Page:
TFCA Friday: Week of August 17th, 2018

August 17, 2018

Welcome to TFCA Friday, a weekly round-up of film reviews and articles by TFCA critics.

Opening this Week

Alpha (dir. Albert Hughes)

Nowhere close to the film it’s being marketed as, the prehistoric survival drama remains a gorgeously photographed and surprisingly ambitious studio picture” — Andrew Parker, The Gate

Crazy Rich Asians (dir. Jon M. Chu)

Let’s celebrate Crazy Rich Asians, as all of its cast members are exuberantly doing, as being a major crack in Hollywood’s white wall” — Peter Howell, The Toronto Star

Elevates what could have been a trite crowd pleaser into something vibrant and special” — Andrew Parker, The Gate

An unabashedly retro rom-com, and will doubtless live in perpetuity on what used to be called cable, then VHS rentals, and now streaming” — Chris Knight, The National Post

At NOW Magazine, Glenn Sumi speaks about why the movie is a watershed moment for Hollywood representation

The Last Suit (dir. Pablo Solarz)

Assuredly balances a story of an elderly man’s final wishes with the crushing weight of European history” — Andrew Parker, The Gate

Brings the thought that without memories, nothing else matters. One feels sadder for those with dementia and have nothing else when they reach that demise” — Gilbert Seah, Festival Reviews

Maison du Bonheur (dir. Sofia Bohdanowicz)

By the time Sellam reads Bohdanowicz’s own astrological chart, it becomes hard to resist cliché: the stars, for both Bohdanowicz and the audience, have aligned perfectly” — Barry Hertz, The Globe and Mail

At a point where documentaries are becoming increasingly flashy and frantic, watching Maison Du Bonheur felt like arriving at an oasis” — Norm Wilner, NOW Magazine

At The Gate, Andrew Parker interviews the filmmaker on how her project ties into her career, and how it was a bit of a healing journey

Mile 22 (dir. Peter Berg)

It’s well made, but it’s bullshit – a wish-fulfillment farce from a man who’s actually said out loud that he could have stopped 9/11, and a director who either believes him or pretends to as long as it gets the movie financed” — Norm Wilner, NOW Magazine

Such histrionic thrillers certainly aren’t without their charms when they’re this engaging and energetic” — Andrew Parker, The Gate

A slick, swift, and energetic thrill ride. It is also relentlessly, savagely, and exhaustingly violent” — Pat Mullen, Cinemablographer

A bust, a messy bit of mayhem that could have and should have been amazing fun” — Jason Gorber, High Def Digest

What’s worse than all of the above, though, is the absolute, astounding hubris of Mile 22′s final five minutesthe most blatant and crass cinematic up-sell of all time” — Barry Hertz, The Globe and Mail

Never Saw It Coming (dir. Gail Harvey)

A Fargo-like swirl of misunderstandings, betrayals and reversals of fortune, with a streak of bitter humour underneath the mayhem” — Norm Wilner, NOW Magazine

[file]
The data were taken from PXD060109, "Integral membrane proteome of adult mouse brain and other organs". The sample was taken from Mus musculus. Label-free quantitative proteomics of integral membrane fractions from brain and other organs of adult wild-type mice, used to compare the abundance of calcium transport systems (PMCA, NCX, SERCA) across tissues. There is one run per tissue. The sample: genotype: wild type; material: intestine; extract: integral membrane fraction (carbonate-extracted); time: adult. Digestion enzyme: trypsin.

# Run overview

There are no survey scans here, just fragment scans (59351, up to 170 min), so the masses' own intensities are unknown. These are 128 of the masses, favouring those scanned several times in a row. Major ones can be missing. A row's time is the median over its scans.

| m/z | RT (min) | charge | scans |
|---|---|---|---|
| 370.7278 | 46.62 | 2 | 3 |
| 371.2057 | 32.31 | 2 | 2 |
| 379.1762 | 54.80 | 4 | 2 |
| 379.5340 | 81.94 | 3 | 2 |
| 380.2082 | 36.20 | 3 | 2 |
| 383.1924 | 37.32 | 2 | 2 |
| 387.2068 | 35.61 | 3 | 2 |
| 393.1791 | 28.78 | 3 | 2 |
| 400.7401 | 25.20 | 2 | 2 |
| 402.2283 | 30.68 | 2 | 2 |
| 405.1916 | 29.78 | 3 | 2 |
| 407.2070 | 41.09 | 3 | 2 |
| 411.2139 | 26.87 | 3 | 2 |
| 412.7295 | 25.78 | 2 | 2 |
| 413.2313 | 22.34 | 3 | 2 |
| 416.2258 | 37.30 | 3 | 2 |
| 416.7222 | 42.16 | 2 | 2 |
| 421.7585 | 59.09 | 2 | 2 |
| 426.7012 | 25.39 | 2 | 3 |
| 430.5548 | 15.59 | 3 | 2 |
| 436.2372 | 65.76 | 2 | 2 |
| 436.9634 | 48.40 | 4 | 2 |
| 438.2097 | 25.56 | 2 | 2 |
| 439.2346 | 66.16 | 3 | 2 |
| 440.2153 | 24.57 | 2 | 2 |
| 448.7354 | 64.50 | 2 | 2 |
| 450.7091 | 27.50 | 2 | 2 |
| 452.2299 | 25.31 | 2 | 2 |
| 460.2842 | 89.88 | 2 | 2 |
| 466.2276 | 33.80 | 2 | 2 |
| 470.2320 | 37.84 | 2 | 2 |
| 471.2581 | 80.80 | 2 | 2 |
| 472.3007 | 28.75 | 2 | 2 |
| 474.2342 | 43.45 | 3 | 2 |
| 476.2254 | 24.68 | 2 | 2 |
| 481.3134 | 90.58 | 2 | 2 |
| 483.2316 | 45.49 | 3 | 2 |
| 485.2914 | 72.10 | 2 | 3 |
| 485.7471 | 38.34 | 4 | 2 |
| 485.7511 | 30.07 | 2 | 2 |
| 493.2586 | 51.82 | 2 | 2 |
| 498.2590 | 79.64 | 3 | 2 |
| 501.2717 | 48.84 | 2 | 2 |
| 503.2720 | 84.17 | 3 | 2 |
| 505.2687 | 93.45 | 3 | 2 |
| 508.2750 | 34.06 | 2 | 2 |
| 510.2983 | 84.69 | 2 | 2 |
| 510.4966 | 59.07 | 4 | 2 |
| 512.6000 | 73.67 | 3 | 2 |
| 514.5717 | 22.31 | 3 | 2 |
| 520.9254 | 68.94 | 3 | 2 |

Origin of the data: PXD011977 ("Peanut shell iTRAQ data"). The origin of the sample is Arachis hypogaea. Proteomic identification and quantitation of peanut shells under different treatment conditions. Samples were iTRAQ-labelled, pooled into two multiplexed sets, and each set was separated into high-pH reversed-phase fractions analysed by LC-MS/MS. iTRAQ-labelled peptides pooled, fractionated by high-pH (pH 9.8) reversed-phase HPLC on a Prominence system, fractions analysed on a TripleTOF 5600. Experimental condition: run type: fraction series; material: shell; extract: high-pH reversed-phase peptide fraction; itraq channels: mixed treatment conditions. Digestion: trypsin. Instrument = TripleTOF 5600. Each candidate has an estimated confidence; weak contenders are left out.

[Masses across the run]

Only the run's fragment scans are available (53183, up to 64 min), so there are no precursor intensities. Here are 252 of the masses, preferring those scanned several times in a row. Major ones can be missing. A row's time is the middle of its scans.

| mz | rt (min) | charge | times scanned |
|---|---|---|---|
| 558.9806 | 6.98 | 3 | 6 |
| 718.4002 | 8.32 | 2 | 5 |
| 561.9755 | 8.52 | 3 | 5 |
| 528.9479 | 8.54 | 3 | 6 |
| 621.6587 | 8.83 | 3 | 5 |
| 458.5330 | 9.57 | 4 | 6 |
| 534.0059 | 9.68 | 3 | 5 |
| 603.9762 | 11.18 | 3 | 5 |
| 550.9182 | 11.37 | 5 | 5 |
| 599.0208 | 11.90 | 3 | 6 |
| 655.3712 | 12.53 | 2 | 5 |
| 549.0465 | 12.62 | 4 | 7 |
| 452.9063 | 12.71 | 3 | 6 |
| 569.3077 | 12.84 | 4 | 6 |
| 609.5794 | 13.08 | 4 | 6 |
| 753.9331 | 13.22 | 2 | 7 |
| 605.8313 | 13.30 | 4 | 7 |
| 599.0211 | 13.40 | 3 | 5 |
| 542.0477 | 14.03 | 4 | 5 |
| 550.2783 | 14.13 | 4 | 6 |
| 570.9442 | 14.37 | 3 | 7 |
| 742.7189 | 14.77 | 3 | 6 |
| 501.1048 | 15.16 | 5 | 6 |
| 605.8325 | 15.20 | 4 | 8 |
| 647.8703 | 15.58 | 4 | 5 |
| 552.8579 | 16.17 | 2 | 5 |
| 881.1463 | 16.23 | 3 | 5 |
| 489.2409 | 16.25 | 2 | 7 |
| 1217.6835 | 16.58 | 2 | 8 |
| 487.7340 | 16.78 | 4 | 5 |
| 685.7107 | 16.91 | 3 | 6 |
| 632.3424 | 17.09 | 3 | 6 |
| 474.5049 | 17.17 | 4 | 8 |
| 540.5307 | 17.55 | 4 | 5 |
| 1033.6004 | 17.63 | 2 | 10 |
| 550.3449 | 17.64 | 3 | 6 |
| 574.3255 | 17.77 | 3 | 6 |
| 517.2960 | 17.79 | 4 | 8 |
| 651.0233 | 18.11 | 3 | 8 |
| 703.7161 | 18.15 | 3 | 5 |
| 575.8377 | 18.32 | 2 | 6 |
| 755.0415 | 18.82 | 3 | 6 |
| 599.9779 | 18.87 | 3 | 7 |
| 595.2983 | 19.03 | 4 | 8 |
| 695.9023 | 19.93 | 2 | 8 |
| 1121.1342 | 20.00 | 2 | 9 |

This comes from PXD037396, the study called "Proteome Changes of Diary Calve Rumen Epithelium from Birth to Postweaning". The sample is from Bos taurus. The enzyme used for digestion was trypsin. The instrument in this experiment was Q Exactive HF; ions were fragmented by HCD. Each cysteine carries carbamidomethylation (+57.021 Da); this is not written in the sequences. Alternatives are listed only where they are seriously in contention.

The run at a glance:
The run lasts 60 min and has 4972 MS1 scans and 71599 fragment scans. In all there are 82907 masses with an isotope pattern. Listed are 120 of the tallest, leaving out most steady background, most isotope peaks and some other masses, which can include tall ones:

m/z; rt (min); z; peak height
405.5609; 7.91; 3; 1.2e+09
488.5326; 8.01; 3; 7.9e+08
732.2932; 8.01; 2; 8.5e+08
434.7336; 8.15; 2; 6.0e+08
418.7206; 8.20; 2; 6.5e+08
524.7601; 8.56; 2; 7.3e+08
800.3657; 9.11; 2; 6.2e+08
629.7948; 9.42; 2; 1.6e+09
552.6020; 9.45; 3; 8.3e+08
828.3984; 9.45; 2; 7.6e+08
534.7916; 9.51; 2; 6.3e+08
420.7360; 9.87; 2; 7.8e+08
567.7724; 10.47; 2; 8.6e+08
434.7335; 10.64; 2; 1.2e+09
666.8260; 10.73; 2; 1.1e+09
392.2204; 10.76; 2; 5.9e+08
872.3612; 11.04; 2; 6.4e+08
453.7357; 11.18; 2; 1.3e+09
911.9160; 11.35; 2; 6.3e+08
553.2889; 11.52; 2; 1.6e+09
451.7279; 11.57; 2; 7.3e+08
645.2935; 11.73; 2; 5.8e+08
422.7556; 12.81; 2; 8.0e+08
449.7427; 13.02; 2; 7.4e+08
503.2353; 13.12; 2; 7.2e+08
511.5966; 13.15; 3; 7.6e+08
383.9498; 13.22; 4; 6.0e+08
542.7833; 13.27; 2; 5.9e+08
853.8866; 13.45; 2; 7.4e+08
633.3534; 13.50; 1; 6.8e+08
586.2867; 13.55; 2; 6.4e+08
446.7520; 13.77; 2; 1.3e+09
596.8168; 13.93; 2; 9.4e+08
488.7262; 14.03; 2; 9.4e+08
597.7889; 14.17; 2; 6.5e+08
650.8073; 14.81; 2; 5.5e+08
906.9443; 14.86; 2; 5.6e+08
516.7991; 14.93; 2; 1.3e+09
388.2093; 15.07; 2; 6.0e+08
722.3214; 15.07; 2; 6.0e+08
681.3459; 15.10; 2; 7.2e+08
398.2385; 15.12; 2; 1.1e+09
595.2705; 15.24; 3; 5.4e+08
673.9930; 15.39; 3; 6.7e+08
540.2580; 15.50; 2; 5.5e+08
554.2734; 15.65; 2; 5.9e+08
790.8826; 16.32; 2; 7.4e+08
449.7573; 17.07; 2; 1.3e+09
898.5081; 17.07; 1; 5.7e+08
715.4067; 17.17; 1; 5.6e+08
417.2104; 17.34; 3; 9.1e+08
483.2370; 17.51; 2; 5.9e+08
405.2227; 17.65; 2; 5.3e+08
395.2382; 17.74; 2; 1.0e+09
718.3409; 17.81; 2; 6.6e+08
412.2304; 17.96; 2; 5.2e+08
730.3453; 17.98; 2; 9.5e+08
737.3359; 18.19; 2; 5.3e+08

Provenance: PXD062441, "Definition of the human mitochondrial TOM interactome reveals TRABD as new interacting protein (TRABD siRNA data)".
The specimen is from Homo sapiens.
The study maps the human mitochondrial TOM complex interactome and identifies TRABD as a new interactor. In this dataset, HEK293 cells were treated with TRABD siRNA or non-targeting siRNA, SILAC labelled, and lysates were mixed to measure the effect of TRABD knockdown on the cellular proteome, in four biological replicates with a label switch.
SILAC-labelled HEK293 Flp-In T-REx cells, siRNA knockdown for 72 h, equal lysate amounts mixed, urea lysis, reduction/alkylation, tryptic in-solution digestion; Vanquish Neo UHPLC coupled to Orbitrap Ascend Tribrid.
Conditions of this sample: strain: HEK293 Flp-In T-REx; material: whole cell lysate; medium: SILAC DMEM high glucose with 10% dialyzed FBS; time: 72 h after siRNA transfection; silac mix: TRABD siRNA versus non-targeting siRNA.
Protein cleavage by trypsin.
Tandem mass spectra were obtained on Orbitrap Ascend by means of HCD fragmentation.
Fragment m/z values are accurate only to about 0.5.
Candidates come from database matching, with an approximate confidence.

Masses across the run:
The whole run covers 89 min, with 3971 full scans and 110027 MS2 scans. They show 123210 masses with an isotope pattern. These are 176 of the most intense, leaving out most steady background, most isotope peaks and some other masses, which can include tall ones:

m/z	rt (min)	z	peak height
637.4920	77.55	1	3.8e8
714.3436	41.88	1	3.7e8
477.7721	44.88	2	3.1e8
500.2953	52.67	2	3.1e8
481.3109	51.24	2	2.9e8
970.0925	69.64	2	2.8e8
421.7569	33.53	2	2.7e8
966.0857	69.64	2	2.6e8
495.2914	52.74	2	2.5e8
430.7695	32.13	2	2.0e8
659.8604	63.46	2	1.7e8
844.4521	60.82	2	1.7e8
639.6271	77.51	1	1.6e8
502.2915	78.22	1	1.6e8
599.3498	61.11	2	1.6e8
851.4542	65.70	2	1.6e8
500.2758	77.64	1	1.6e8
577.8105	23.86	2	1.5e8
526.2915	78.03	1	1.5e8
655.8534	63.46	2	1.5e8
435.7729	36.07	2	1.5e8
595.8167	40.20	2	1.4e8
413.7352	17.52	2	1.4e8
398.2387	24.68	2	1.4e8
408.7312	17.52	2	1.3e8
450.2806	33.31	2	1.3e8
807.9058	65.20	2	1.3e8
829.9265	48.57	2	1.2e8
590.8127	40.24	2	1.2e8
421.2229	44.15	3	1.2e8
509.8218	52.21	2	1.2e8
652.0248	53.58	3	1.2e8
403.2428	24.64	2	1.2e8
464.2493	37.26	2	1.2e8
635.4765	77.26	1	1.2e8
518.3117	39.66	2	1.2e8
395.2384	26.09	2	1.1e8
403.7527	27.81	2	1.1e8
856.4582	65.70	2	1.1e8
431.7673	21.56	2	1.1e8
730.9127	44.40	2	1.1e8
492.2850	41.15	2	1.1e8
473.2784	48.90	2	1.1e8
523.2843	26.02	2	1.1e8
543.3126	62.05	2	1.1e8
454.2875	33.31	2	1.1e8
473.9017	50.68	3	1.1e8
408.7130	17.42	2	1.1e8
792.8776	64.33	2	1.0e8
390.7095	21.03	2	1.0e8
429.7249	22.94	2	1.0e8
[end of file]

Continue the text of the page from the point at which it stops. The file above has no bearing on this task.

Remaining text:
A juggling act of genres and tones that leaves all the eggs splattered on the floor” — Pat Mullen, Cinemablographer

Advertised as a comic thriller, but there are hardly any laughs. As a thriller, the violence occurs suddenly, without building tension” — Gilbert Seah, Festival Reviews

Perhaps director Gail Harvey is the true author of this misfortune, with its rushed scenes and staging that only highlights, rather than deflects, the film’s made-for-TV budget” — Barry Hertz, The Globe and Mail

Nico, 1988 (dir. Susanna Nicchiarelli)

An outstanding performance from Danish actor Trine Dyrholm works through singer Christa Päffgen’s complicated emotions, moods and levels of sobriety” — Radheyan Simonpillai, NOW Magazine

Nicchiarelli’s linear, but freewheeling drama finds tremendous depth and nuance in subtle details, and a commanding lead actress delivering one of the year’s most impressionable performances” — Andrew Parker, The Gate

Can be best described as an exhilarating feel-bad biography” — Gilbert Seah, Festival Reviews

Uncannily summons the singer’s brooding performing style, along with her many complications” — Peter Howell, The Toronto Star

Skate Kitchen (dir. Crystal Moselle)

Just about everything about Skate Kitchen is bold – and to use the vernacular of the scene, it’s also super dope, telling a freewheeling story about youth, acceptance and self-discovery” — Jake Howell, The Globe and Mail

A sociological study of teenage life at this specific moment” — Norm Wilner, NOW Magazine

It shows their world… a world of beauty and wonder, a Utopia, the state of pure high from skateboarding freedom” — Gilbert Seah, Festival Reviews

At The Gate, Andrew Parker chats with the filmmaker on creating a fictional film about a real skate crew

To All The Boys I’ve Loved Before (dir. Susan Johnson)

“A charming throwback to the sort of snappy, high concept teen movies that peppered the 80s and 90s” — Andrew Parker, The Gate

Wall (dir. Cam Christiansen)

Told mostly in grayscale palettes that evoke the aesthetic of graphic novels, Wall takes audiences to a place where distinctions of black and white arise too easily and lead to long term conflicts” — Pat Mullen, POV Magazine

We the Animals (dir. Jeremiah Zagar)

Displays a thrillingly sensitive eye for the curiosity and caution that exists in every young child’s heart, and how it is so simple for the world to crush that” — Barry Hertz, The Globe and Mail

TIFF 2018

Peter Howell in the Toronto Star breaks down Outlaw King as the TIFF opening night decision, while Barry Hertz in the Globe and Mail comments: “The move marks the first time a film from the streaming giant has opened a major international film festival

Also from Hertz: Analysis on the festival’s Primetime line-up